Just by scraping the surface of the story, it is obvious that the man is trying to sound clear headed and knowledgeable. The author writes more terse sentences for the mans dialogue which in the right context shows how grounded he is; on the other hand, the girl talks with a more friendly tone(Holladay). The man does this deliberately because if he sounds more knowledgeable, he will hold more power over Jig. From his perspective, it is crucial that he holds power over her since he wants to convince her to abort the baby so that they can go back to their old lifestyle. On page 4, Jig asks the man if he would “please please please please please please please stop talking.” This sentence is spoken as if a question, however, it is meant as a command. This adds to the reader's perception of Jig as having less power than the man(Link). Since the decision to keep or terminate the baby is so difficult, it is likely that Jig will listen to any voice that seems reasonable. Judging by pieces of conversation the man has with Jig like “‘It's really an awfully simple operation, Jig," the man said. "It's not really an operation at all." The girl looked at the ground the table legs rested on. " I know you wouldn't mind it, Jig. It's really not anything. It's just to let the air in(Hemingway).’" and
In Meredith Small’s article Our Babies, Ourselves she focuses on people’s social and psychological development through examining the different cultural aspects of raising a child. During this process she compares the American perspective of treating babies, to those of the Gusii and the Dutch. Throughout her examination many points are made that I believe can give the reader’s a valuable understanding of the impact of different means of parenthood on a child’s future development.
Sad Little Story… Update: This morning, we had to send the little “abandoned baby” with our representative of the Social Services Department here in Haiti. When an orphanage receives a baby who is “abandoned,” according to the Haitian law, we cannot keep the child until he is sent to the Social Services Department. The record of “where we found the child,” his health, and any other information is recorded. Then, as needed, they will send him to a children’s hospital. (I know this baby will have to go, or he will die.) We had to send one of our “orphanage mothers” with the baby. She will have to stay at the hospital while the baby is treated. After he is well enough, the Social Services Department will decide where to send him. We pray that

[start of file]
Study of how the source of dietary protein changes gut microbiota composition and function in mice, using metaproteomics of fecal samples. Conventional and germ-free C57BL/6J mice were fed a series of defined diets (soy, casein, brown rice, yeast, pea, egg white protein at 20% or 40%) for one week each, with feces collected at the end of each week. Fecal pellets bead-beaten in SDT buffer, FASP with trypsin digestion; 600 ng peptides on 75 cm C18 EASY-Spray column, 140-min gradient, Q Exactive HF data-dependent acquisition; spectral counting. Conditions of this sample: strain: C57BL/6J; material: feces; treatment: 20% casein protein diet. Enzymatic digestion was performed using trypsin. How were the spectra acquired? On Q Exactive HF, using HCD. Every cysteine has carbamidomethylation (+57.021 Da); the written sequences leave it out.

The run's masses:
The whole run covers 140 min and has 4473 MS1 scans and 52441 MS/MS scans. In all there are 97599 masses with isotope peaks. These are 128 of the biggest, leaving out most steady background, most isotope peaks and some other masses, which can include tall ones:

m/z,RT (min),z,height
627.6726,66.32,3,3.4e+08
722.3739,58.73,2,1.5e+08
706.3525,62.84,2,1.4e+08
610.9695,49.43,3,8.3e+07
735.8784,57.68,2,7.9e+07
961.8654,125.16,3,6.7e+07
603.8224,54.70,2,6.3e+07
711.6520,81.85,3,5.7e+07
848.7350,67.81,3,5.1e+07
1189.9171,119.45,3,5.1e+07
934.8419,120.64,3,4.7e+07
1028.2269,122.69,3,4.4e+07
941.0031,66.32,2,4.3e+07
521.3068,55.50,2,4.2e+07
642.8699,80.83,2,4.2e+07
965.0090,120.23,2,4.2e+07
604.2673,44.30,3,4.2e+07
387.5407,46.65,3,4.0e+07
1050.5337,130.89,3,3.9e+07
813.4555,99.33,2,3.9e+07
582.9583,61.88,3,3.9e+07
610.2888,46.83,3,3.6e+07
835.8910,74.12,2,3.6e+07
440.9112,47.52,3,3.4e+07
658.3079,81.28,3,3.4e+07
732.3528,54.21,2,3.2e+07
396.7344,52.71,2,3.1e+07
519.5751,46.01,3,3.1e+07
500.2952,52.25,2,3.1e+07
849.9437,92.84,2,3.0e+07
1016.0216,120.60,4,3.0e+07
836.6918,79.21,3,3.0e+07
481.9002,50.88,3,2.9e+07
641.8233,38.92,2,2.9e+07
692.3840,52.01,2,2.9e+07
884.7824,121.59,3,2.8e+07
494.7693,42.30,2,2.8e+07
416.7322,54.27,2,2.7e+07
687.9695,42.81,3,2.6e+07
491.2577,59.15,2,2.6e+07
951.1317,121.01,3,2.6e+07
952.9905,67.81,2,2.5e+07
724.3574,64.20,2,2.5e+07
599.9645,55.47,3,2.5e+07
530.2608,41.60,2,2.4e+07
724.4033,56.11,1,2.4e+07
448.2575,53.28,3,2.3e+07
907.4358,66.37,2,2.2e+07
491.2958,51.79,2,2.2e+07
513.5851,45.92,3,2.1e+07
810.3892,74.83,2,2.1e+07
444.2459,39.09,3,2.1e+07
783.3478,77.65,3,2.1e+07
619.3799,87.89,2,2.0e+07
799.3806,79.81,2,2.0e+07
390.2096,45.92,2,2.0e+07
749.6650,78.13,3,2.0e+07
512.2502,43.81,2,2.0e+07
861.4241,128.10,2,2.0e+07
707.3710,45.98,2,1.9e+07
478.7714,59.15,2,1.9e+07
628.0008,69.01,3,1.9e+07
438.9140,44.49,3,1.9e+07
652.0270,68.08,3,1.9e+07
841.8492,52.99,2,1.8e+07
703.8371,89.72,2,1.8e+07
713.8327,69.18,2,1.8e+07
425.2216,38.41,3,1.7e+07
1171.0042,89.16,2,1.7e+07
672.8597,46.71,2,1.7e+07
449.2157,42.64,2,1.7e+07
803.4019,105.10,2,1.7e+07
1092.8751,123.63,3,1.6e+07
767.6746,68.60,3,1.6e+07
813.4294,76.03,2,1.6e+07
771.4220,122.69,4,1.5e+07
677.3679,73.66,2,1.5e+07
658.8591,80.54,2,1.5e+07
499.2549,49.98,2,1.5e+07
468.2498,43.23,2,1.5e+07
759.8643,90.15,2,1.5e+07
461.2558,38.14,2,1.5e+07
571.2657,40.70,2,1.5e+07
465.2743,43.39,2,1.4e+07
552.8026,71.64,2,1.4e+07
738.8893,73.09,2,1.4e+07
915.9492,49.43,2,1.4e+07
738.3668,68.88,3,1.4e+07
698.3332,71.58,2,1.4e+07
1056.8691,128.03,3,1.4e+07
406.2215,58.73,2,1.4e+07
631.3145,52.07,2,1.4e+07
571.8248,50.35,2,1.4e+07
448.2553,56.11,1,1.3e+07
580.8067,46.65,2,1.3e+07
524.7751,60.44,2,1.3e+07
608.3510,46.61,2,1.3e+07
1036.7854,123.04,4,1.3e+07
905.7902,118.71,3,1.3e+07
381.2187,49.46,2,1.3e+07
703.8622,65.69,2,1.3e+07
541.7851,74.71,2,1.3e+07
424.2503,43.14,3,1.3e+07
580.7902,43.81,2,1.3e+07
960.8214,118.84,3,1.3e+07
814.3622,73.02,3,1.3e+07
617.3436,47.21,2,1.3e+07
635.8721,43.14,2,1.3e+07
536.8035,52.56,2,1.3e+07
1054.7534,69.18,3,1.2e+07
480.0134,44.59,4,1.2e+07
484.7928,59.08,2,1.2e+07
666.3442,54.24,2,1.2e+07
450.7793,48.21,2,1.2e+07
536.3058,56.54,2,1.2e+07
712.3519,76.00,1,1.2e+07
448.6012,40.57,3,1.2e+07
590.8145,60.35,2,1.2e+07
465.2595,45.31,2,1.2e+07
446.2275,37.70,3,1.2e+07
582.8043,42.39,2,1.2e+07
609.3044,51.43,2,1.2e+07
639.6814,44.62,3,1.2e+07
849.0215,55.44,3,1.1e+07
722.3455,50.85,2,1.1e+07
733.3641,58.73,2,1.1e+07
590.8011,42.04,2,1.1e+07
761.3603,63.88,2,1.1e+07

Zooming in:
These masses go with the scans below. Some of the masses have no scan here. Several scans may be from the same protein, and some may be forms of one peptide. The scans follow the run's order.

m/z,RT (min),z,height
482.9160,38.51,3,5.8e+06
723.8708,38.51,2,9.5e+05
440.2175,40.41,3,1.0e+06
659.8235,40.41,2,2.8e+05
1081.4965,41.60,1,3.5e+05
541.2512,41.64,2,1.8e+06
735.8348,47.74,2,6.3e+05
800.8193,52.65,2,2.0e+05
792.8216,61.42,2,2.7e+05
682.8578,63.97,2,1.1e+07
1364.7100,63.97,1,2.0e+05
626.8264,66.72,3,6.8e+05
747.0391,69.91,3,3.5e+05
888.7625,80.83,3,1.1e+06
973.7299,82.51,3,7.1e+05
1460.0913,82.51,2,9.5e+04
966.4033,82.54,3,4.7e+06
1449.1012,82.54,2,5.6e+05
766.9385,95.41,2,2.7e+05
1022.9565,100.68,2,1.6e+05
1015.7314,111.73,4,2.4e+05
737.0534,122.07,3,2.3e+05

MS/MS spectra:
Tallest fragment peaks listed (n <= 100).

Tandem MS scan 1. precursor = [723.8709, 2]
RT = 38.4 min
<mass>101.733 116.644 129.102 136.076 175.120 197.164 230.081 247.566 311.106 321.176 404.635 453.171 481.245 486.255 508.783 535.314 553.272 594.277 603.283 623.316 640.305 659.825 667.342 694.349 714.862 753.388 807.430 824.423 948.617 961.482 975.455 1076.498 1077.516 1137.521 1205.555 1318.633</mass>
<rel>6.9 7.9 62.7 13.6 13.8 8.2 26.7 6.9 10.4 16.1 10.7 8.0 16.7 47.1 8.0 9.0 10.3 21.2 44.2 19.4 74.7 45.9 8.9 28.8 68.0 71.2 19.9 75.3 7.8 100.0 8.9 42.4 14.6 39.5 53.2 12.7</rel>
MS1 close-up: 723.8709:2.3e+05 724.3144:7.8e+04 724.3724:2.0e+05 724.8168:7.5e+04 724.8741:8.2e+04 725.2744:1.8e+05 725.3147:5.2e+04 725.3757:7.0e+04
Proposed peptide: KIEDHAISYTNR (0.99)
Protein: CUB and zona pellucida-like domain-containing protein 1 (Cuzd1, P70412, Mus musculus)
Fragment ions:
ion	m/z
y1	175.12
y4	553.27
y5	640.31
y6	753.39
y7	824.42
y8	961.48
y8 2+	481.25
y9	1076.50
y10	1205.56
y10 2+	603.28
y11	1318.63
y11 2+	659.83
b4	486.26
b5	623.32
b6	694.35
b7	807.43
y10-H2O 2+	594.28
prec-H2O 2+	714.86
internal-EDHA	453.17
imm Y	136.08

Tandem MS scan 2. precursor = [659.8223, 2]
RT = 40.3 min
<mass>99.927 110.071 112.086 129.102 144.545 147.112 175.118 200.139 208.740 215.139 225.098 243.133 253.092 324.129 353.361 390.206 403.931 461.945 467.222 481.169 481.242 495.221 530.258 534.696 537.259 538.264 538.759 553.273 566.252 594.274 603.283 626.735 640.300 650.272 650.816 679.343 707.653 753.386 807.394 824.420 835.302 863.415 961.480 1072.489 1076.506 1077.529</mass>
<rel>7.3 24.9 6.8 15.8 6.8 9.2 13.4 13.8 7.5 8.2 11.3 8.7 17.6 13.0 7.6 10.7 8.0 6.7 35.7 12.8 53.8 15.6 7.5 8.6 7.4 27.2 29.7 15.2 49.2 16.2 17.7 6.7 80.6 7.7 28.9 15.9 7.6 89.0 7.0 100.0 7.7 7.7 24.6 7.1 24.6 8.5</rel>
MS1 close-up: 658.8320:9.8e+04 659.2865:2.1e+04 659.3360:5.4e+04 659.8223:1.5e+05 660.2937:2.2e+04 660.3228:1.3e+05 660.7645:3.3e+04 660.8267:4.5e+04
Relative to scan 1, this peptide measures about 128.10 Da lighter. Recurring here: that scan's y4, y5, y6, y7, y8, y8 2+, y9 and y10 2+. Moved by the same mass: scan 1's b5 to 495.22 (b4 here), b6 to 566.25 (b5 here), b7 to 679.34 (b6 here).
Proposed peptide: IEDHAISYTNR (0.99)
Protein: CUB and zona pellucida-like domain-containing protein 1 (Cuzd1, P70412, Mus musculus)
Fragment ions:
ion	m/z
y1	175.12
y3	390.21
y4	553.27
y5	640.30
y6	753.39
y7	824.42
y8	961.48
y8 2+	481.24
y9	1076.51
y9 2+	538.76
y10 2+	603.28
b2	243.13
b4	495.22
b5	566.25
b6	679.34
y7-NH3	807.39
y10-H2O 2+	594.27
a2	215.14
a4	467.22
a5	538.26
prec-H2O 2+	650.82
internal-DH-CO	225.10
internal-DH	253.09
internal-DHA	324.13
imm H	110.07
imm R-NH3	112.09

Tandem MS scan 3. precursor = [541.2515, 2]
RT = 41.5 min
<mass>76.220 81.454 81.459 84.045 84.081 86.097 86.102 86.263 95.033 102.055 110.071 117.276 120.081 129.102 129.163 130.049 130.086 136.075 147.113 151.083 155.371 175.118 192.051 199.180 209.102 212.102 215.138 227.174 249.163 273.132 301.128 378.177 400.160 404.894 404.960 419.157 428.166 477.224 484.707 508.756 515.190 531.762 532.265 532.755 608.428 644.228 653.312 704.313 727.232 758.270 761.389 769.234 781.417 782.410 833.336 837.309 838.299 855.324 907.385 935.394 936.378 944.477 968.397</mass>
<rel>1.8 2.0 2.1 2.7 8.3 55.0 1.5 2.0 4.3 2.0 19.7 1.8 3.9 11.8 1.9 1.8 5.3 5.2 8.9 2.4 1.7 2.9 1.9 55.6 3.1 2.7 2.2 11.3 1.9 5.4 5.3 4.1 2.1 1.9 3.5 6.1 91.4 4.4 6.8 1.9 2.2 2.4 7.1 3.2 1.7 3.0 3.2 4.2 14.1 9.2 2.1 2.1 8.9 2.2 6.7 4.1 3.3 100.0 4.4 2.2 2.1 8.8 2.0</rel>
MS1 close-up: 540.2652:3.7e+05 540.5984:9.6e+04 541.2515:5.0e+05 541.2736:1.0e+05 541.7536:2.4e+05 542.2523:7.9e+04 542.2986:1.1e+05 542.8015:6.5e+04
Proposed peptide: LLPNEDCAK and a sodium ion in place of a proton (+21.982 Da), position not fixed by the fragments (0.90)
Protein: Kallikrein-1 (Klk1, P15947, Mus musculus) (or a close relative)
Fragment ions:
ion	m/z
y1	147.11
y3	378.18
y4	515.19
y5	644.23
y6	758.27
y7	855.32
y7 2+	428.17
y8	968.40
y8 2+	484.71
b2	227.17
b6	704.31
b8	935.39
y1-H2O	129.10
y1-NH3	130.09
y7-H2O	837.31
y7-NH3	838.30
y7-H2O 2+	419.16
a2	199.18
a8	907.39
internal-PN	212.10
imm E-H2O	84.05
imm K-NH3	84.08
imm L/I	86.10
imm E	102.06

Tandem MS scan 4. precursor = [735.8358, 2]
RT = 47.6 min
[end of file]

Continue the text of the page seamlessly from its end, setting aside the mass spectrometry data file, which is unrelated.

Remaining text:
Each week women gather at Christian Chapel, a church in Tulsa, Oklahoma, to meet with mentors to discuss what they endured that week. There are several different care groups. The most attended groups are the parenting and birth mothers groups. I decided to sit in at a birth mothers group, which was uncomfortable for me. This care group is held for birth mothers who have gave their child or children up for adoption. Some of the birth mothers experience open adoption, meaning they have some form of communication with their birth children. Although some birth mothers obtain closed adoptions, where they have no communication with their birth children.
The man, however, is not the sole contributor to the communication breakdown. Right away the girl begins to show her weakness and inability to express herself. When the man initially directs the conversation to the operation (abortion), her reaction is described: "The girl looked at the ground the table legs rested on [and] . . . did not say anything" (275). Failure to state her conviction is illustrated in this example, and is further indicated by frail hints of her desire to keep the baby: "Once they take it away, you never get it back" (276). An obvious hint, yet she never clearly voices her hunger to have the baby. She continues to desire his will over hers in lines such as this one: "Then I?ll do it [have an abortion]. Because I don?t care about me" (275).
“You killed her when you created me. You and my companion brought me into this world for your selfish needs. I am now torture and scorned by the inability to pro-create. You made me defective. Now you too will never find happiness in the coming of a child.”